The North Galatian position is a rather difficult one for its adherents to defend, for it is based largely, in my view, upon some rather questionable assumptions. For example, it is assumed that Paul would only have used the term "Galatia" in its ethnic sense, and would never have considered the political aspects of that term. Thus, when Paul calls his readers "Galatians" (Gal. 3:1), he would never be addressing those in the southern addition, since they were only "Galatians" by the decree of Rome. Therefore, they reason, he must be addressing the citizens in the north. However, such a premise fails to account for the fact that Paul, even though a Jew, was nevertheless raised and educated as a Roman citizen, and thus the political sense of the term "Galatia" would have been very familiar to him, and would most probably have been the emphasis of his personal, social and educational environment far more than the ethnic sense.

It is my conviction, however, that the South Galatian position is the correct one, or, at least, the more likely of the two. There are several reasons I favor this view:

  1. Paul was a Roman citizen, thus he would have been more likely to have used the Roman designation for the province than that favored by the Gauls. In fact, that is exactly what he did in 1 Cor. 16. Paul speaks of Macedonia (vs. 5), Achaia (vs. 15), and Asia (vs. 19), all of which were the Roman terms employed for these provinces, although not necessarily the names favored by the locals. In 1 Cor. 16:1 Paul even refers to the "churches of Galatia" --- using this term in the very same chapter where he had previously used other Roman names to refer to other provinces. Thus, it seems apparent that Paul was in the habit of employing the Roman names, rather than the local names, and thus would most likely have Political Galatia in mind, not the original boundaries established by the Gauls.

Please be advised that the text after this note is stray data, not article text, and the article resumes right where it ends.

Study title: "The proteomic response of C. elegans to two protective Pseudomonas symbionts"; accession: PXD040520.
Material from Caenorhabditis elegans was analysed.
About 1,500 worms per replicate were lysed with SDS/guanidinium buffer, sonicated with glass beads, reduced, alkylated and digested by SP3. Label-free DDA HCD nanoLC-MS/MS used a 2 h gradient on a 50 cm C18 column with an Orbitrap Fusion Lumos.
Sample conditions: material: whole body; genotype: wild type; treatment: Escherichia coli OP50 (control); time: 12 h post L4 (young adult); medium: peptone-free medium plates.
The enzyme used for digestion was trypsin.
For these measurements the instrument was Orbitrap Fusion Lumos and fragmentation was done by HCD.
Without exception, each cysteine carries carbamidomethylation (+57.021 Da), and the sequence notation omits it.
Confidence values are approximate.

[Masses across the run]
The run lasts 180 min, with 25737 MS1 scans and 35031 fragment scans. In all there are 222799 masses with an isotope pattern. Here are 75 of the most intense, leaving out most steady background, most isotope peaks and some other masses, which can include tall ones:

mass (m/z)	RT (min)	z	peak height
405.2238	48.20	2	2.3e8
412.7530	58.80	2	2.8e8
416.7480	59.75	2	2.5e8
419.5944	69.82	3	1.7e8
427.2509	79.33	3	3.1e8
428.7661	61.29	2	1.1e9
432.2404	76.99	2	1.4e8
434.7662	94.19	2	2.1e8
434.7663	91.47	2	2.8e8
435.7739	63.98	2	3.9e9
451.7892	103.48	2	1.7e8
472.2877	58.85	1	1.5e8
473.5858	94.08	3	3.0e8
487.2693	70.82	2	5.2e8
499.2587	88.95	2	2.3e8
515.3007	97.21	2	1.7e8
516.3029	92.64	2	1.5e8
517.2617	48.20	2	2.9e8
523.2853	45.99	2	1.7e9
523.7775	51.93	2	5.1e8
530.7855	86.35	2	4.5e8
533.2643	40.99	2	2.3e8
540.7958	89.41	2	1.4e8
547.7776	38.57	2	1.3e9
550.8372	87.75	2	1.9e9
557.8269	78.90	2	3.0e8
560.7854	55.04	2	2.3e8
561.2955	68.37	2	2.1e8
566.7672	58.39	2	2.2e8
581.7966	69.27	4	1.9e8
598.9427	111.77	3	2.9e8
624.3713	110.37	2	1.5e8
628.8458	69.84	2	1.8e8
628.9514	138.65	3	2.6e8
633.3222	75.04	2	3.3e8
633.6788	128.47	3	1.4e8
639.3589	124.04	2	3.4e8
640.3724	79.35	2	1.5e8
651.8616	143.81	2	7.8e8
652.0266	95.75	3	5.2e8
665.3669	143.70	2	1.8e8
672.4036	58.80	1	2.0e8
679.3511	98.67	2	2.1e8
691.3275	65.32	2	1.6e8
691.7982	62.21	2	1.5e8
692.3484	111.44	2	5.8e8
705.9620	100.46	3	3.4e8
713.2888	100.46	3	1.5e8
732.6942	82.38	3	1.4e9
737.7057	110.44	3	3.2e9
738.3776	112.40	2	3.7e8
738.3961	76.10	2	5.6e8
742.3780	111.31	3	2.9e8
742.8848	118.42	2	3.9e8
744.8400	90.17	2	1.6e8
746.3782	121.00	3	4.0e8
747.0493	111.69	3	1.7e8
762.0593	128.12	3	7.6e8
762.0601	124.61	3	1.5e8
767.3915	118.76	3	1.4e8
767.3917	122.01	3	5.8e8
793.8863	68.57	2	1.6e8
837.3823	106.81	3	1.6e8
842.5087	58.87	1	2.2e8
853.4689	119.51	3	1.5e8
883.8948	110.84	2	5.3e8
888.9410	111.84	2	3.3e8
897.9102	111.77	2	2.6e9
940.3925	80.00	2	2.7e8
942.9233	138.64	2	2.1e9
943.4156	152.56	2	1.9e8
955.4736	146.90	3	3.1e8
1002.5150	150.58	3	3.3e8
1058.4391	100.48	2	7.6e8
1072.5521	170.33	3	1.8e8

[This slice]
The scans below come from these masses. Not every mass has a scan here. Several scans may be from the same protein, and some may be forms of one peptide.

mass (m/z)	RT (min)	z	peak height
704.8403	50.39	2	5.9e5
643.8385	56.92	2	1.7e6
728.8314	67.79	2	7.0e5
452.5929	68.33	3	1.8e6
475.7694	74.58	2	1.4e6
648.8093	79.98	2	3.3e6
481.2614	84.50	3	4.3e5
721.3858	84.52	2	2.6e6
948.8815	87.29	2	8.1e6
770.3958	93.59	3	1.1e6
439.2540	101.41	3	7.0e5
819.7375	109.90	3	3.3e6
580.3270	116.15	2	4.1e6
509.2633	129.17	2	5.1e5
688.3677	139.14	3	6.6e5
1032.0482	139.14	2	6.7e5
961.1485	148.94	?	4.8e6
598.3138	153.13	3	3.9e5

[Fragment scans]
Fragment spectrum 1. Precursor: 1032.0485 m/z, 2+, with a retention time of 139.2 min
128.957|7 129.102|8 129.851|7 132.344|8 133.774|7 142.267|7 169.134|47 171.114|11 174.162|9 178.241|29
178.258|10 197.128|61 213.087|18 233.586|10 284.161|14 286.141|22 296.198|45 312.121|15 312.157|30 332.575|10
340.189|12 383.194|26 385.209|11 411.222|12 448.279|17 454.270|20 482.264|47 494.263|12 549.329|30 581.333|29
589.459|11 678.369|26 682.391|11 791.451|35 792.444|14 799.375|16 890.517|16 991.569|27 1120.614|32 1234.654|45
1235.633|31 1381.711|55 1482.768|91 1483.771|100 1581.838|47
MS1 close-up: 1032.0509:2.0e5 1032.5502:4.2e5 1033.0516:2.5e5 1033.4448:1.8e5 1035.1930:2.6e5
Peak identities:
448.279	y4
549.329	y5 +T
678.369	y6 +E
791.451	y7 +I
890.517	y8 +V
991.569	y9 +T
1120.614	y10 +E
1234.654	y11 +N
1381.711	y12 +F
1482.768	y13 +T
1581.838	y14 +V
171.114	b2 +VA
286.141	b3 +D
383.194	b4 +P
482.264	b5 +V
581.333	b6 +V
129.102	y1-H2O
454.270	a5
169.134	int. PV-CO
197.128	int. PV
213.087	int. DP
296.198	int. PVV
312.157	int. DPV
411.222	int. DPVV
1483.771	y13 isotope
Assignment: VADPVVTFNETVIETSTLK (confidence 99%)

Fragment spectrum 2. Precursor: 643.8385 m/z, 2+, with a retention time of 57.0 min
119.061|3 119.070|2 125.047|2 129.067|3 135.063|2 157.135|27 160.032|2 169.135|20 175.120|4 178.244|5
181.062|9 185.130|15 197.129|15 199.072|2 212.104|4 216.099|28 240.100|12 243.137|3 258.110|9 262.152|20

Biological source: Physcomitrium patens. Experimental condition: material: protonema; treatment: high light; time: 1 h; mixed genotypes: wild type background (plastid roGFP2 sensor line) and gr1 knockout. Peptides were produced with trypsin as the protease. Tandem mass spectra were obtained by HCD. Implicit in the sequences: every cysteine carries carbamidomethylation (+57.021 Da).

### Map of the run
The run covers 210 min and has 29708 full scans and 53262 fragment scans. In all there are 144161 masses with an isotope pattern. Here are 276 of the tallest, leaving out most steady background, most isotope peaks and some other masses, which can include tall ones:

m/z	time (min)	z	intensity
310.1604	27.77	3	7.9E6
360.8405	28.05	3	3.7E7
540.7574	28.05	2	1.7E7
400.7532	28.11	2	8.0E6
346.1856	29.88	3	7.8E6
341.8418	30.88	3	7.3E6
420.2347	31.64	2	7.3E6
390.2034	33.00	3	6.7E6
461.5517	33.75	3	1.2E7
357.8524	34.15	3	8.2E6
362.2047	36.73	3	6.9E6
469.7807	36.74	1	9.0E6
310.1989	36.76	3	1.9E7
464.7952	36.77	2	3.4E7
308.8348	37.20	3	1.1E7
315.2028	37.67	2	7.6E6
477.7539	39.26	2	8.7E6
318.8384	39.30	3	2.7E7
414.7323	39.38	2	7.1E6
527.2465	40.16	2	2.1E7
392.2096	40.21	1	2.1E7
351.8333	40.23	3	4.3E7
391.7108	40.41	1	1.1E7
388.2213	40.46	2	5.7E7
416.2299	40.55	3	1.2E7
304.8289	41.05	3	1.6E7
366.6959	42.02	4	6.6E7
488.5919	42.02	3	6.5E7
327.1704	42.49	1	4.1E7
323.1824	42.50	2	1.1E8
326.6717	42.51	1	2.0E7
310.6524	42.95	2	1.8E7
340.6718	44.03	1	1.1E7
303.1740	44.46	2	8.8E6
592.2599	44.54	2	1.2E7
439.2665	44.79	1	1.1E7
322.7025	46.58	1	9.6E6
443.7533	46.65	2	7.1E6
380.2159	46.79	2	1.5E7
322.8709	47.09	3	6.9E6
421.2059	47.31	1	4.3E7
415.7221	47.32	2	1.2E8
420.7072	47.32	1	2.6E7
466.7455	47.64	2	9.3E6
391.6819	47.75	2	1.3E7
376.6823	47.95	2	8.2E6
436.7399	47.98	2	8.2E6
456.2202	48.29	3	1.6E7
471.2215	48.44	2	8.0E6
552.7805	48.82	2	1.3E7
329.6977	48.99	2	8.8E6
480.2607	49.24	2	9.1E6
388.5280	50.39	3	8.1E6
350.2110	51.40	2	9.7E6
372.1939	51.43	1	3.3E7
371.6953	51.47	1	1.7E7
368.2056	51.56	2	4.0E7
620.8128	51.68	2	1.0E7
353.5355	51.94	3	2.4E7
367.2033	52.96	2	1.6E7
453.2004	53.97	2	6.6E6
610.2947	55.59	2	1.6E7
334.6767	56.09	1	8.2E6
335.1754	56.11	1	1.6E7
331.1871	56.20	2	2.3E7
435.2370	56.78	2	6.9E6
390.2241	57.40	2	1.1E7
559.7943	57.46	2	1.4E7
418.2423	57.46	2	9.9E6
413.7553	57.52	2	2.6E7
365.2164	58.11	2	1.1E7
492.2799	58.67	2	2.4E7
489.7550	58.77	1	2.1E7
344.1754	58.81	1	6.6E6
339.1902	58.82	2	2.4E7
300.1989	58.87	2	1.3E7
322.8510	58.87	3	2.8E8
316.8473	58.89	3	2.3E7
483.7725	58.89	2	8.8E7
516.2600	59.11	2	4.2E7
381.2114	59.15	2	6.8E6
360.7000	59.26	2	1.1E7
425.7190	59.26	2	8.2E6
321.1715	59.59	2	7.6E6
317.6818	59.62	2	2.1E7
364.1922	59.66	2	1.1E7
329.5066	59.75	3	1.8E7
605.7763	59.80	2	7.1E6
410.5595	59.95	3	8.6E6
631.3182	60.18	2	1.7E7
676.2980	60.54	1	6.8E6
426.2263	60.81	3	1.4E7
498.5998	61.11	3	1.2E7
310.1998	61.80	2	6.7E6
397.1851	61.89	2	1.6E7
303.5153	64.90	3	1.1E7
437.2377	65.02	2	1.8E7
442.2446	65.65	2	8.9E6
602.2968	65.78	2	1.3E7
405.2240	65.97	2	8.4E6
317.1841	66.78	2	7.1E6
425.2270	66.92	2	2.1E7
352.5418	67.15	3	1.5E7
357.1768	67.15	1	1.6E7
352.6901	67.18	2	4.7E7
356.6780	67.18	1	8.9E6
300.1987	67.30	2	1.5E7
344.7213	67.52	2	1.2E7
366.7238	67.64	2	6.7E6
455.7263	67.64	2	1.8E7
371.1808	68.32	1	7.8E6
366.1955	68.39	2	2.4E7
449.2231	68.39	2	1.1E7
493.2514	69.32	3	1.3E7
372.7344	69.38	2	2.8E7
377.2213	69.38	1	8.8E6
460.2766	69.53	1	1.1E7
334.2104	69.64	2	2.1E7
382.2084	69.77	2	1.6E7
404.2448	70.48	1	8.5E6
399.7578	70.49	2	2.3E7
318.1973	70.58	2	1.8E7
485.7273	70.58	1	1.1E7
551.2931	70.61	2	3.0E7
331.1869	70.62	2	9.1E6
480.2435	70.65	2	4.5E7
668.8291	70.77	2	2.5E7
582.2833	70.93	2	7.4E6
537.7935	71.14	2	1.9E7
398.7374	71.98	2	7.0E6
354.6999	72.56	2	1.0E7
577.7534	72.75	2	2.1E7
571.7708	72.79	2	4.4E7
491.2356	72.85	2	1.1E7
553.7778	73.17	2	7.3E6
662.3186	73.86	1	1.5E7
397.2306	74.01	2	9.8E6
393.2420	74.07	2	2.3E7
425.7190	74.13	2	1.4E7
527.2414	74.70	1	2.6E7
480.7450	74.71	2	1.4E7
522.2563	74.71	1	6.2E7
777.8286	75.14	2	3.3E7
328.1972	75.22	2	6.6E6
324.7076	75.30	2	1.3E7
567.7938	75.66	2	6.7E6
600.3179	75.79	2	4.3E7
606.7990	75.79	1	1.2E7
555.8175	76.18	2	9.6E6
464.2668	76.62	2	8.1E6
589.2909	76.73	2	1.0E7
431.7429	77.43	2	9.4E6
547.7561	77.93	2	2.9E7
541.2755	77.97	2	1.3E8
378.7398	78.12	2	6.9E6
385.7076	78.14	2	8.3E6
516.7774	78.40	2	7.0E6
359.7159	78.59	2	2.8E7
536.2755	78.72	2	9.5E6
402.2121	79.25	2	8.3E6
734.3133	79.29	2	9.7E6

2. Paul states, in 1 Cor. 16:1, that the churches of Galatia participated in the "collection for the saints" in Judea. In Acts 20:4 a list of those men who accompanied him back to Jerusalem with these collected funds is given. Two men from cities in Political Galatia are mentioned -- Gaius of Derbe and Timothy of Lystra -- whereas not a single person from Ethnic Galatia is mentioned. This again seems to confirm the South Galatian view.

  3. There is no solid evidence anywhere in the book of Acts that Paul ever journeyed into the area of northern Galatia, or that he established any congregations there. Luke is completely silent about any such missionary effort in that area. However, there is abundant evidence that Paul went throughout southern Galatia, establishing congregations in Pisidian Antioch, Iconium, Lystra and Derbe. Also, Acts 16:1-6 informs us that Paul "passed through the Phrygian and Galatian region," but the only two Galatian cities mentioned in this passage (Derbe and Lystra) are both in southern/political Galatia. The major cities in northern Galatia were Pessinus, Ancyra and Tavium; cities which are never mentioned anywhere in the NT writings.

  4. In Gal. 2:13 Paul speaks of Barnabas in such language that many scholars believe he was known by name to those congregations to whom Paul wrote. According to Acts 13-14 it was Barnabas who traveled with Paul on his first missionary journey when congregations were established in southern Galatia. Thus, Barnabas would indeed have been familiar to those in the south. There is no evidence anywhere in Acts, however, that Barnabas ever went to northern Galatia. In fact, just the opposite. When Paul began his second missionary journey, Barnabas and Mark sailed to Cyprus.